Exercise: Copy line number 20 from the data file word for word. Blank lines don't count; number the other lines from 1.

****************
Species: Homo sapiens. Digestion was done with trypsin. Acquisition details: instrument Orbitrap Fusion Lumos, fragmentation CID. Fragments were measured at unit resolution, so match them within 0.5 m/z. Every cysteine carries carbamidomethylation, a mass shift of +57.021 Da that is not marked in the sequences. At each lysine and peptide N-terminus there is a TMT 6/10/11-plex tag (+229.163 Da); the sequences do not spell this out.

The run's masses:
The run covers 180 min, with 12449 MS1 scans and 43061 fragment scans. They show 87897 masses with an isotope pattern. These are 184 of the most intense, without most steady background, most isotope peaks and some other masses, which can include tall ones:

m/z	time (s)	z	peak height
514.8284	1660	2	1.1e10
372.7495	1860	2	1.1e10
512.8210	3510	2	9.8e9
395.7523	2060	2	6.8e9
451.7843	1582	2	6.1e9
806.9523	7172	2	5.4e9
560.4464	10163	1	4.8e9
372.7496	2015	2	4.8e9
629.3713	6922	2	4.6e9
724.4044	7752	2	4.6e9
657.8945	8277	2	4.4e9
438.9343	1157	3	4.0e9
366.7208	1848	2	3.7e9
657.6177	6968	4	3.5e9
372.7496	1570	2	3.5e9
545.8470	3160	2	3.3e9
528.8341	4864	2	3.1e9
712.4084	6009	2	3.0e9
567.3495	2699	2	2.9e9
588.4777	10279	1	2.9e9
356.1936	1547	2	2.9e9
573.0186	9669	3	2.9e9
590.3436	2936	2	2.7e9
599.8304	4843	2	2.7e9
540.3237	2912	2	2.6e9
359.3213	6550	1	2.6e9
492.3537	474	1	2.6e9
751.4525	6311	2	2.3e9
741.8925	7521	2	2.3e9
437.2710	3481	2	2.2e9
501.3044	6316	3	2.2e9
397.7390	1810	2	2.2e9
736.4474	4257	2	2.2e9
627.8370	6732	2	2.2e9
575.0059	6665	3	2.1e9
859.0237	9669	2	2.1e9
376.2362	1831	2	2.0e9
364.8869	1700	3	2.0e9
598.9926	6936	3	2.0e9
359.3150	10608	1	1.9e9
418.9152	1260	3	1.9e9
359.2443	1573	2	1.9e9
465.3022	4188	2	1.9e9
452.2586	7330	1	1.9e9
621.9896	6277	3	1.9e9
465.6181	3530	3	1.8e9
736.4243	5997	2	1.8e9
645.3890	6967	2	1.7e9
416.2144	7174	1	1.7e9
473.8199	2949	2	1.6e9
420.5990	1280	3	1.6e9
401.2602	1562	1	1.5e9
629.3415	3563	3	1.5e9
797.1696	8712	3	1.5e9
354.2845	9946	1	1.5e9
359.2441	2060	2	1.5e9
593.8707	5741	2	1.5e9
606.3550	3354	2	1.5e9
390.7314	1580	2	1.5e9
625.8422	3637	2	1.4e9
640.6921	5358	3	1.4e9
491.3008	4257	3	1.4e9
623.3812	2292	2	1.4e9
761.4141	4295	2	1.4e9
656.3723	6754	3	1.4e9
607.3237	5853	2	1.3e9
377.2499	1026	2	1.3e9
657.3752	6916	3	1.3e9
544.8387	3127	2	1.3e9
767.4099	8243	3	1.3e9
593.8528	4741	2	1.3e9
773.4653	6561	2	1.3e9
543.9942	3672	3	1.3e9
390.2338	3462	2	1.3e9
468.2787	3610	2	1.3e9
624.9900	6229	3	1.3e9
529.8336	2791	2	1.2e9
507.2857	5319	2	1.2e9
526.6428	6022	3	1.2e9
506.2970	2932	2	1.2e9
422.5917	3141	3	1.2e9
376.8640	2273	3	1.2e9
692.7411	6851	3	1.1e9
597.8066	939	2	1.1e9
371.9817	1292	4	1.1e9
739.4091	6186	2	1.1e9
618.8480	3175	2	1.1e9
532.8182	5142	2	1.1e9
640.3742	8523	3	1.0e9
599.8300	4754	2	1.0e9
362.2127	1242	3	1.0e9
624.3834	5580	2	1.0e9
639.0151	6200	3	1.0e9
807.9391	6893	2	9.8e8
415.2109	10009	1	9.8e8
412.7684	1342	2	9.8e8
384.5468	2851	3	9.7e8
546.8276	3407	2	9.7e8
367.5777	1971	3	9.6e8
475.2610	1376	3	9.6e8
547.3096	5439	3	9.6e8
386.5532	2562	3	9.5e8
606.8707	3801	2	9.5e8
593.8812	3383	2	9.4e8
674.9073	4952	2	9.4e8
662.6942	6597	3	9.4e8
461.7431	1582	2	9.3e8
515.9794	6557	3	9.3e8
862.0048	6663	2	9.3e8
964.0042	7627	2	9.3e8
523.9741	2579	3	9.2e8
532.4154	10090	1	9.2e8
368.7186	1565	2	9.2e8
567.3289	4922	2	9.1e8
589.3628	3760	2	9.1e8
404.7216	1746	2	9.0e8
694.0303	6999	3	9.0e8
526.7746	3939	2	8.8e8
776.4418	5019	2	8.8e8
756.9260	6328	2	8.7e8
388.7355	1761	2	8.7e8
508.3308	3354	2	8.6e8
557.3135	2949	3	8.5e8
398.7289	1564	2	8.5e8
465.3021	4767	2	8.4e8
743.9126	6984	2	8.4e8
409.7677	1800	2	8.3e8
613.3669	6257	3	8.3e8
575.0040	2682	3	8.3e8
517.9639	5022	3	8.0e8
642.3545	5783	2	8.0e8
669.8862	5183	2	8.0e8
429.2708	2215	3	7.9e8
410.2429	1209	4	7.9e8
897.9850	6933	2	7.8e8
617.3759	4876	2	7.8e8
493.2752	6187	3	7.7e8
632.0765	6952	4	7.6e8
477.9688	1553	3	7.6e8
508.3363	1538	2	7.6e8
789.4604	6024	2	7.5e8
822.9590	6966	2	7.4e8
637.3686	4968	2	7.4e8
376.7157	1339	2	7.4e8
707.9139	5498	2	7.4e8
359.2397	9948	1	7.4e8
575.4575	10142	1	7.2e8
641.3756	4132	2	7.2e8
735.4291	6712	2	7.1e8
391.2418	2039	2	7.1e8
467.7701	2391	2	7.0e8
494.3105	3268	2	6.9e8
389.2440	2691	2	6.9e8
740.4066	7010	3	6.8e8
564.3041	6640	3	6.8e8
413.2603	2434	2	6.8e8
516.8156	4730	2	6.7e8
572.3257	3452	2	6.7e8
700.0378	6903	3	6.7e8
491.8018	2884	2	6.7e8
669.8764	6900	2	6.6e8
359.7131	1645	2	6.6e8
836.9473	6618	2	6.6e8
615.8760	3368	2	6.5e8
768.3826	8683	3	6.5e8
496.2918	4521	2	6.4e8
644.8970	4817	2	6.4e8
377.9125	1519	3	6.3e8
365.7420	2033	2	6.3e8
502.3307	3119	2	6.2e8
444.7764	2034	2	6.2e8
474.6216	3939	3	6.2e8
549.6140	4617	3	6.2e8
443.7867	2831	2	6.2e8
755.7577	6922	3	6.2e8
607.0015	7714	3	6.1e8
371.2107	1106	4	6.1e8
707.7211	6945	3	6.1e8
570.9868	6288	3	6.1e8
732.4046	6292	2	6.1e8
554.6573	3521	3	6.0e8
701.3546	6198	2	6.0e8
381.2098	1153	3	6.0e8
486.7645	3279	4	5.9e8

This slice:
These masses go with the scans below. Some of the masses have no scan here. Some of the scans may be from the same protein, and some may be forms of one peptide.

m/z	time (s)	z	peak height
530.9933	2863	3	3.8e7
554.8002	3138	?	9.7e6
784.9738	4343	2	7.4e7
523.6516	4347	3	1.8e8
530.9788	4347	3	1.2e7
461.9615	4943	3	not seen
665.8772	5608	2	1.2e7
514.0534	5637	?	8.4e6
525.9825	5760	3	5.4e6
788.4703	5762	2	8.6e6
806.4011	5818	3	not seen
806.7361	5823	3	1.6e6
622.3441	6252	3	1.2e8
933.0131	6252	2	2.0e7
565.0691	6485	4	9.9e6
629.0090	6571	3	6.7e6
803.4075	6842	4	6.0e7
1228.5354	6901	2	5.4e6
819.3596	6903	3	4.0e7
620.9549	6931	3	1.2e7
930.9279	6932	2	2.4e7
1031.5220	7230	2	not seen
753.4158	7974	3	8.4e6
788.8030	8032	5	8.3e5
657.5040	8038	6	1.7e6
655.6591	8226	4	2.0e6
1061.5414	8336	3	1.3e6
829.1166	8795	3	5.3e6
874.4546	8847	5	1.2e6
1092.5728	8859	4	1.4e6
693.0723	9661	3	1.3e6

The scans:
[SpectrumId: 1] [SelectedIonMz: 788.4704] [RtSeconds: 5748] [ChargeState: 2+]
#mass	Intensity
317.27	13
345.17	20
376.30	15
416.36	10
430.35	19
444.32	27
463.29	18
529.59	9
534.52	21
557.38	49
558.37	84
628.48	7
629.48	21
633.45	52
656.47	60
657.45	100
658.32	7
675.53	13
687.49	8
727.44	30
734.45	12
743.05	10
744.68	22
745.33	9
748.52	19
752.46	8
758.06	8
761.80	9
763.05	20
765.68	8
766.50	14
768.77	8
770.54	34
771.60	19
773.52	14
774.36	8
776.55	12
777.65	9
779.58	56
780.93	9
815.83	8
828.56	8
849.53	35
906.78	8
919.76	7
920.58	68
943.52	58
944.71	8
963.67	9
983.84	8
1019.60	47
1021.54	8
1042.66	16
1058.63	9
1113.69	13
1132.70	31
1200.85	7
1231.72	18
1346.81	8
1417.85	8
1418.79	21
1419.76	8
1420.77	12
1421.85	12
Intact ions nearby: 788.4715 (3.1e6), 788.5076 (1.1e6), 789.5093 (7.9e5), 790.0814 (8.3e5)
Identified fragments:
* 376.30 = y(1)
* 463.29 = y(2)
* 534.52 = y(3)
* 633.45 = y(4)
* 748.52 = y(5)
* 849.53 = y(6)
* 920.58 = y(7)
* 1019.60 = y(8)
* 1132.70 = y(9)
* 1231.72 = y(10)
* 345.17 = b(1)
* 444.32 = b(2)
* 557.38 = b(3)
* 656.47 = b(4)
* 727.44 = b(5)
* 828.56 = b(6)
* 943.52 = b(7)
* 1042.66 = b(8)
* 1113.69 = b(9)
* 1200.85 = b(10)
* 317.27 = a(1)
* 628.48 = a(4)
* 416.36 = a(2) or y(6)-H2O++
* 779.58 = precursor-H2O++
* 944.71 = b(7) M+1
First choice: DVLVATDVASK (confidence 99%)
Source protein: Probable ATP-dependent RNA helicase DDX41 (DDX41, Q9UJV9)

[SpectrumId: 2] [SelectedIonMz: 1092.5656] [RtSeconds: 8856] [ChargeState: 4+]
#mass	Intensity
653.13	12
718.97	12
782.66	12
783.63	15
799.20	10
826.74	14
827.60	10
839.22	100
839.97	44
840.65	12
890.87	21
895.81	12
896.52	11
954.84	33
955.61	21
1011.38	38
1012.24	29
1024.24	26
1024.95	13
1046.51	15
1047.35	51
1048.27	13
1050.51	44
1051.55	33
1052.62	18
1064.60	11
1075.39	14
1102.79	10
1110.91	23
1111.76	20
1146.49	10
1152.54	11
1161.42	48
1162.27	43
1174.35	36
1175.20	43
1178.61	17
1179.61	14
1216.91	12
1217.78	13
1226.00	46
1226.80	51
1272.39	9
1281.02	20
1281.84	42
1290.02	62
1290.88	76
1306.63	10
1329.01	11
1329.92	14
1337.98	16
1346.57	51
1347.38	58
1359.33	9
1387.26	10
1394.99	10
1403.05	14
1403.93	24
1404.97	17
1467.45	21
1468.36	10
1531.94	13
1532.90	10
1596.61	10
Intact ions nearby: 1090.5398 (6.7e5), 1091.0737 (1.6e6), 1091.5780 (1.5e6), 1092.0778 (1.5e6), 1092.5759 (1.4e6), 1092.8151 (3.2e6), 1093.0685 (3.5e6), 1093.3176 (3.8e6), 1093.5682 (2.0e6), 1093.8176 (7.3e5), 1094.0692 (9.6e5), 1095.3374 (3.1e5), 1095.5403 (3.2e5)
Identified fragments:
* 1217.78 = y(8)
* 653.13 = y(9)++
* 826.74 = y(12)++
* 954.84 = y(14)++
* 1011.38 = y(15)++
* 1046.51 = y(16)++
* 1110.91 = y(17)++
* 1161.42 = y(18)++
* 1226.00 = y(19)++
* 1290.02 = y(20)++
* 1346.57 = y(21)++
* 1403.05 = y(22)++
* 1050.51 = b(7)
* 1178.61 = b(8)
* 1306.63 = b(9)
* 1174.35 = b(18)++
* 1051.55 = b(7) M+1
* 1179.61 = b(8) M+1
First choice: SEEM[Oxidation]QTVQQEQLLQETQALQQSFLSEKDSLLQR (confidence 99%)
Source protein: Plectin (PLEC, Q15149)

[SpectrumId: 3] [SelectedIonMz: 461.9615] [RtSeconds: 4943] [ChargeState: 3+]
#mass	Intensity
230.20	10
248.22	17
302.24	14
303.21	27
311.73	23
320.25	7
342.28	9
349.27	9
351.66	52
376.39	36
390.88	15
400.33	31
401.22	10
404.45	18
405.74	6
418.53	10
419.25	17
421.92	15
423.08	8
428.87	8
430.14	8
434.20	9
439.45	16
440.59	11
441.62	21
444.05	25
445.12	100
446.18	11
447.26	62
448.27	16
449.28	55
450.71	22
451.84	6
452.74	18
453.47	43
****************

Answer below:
545.8470	3160	2	3.3e9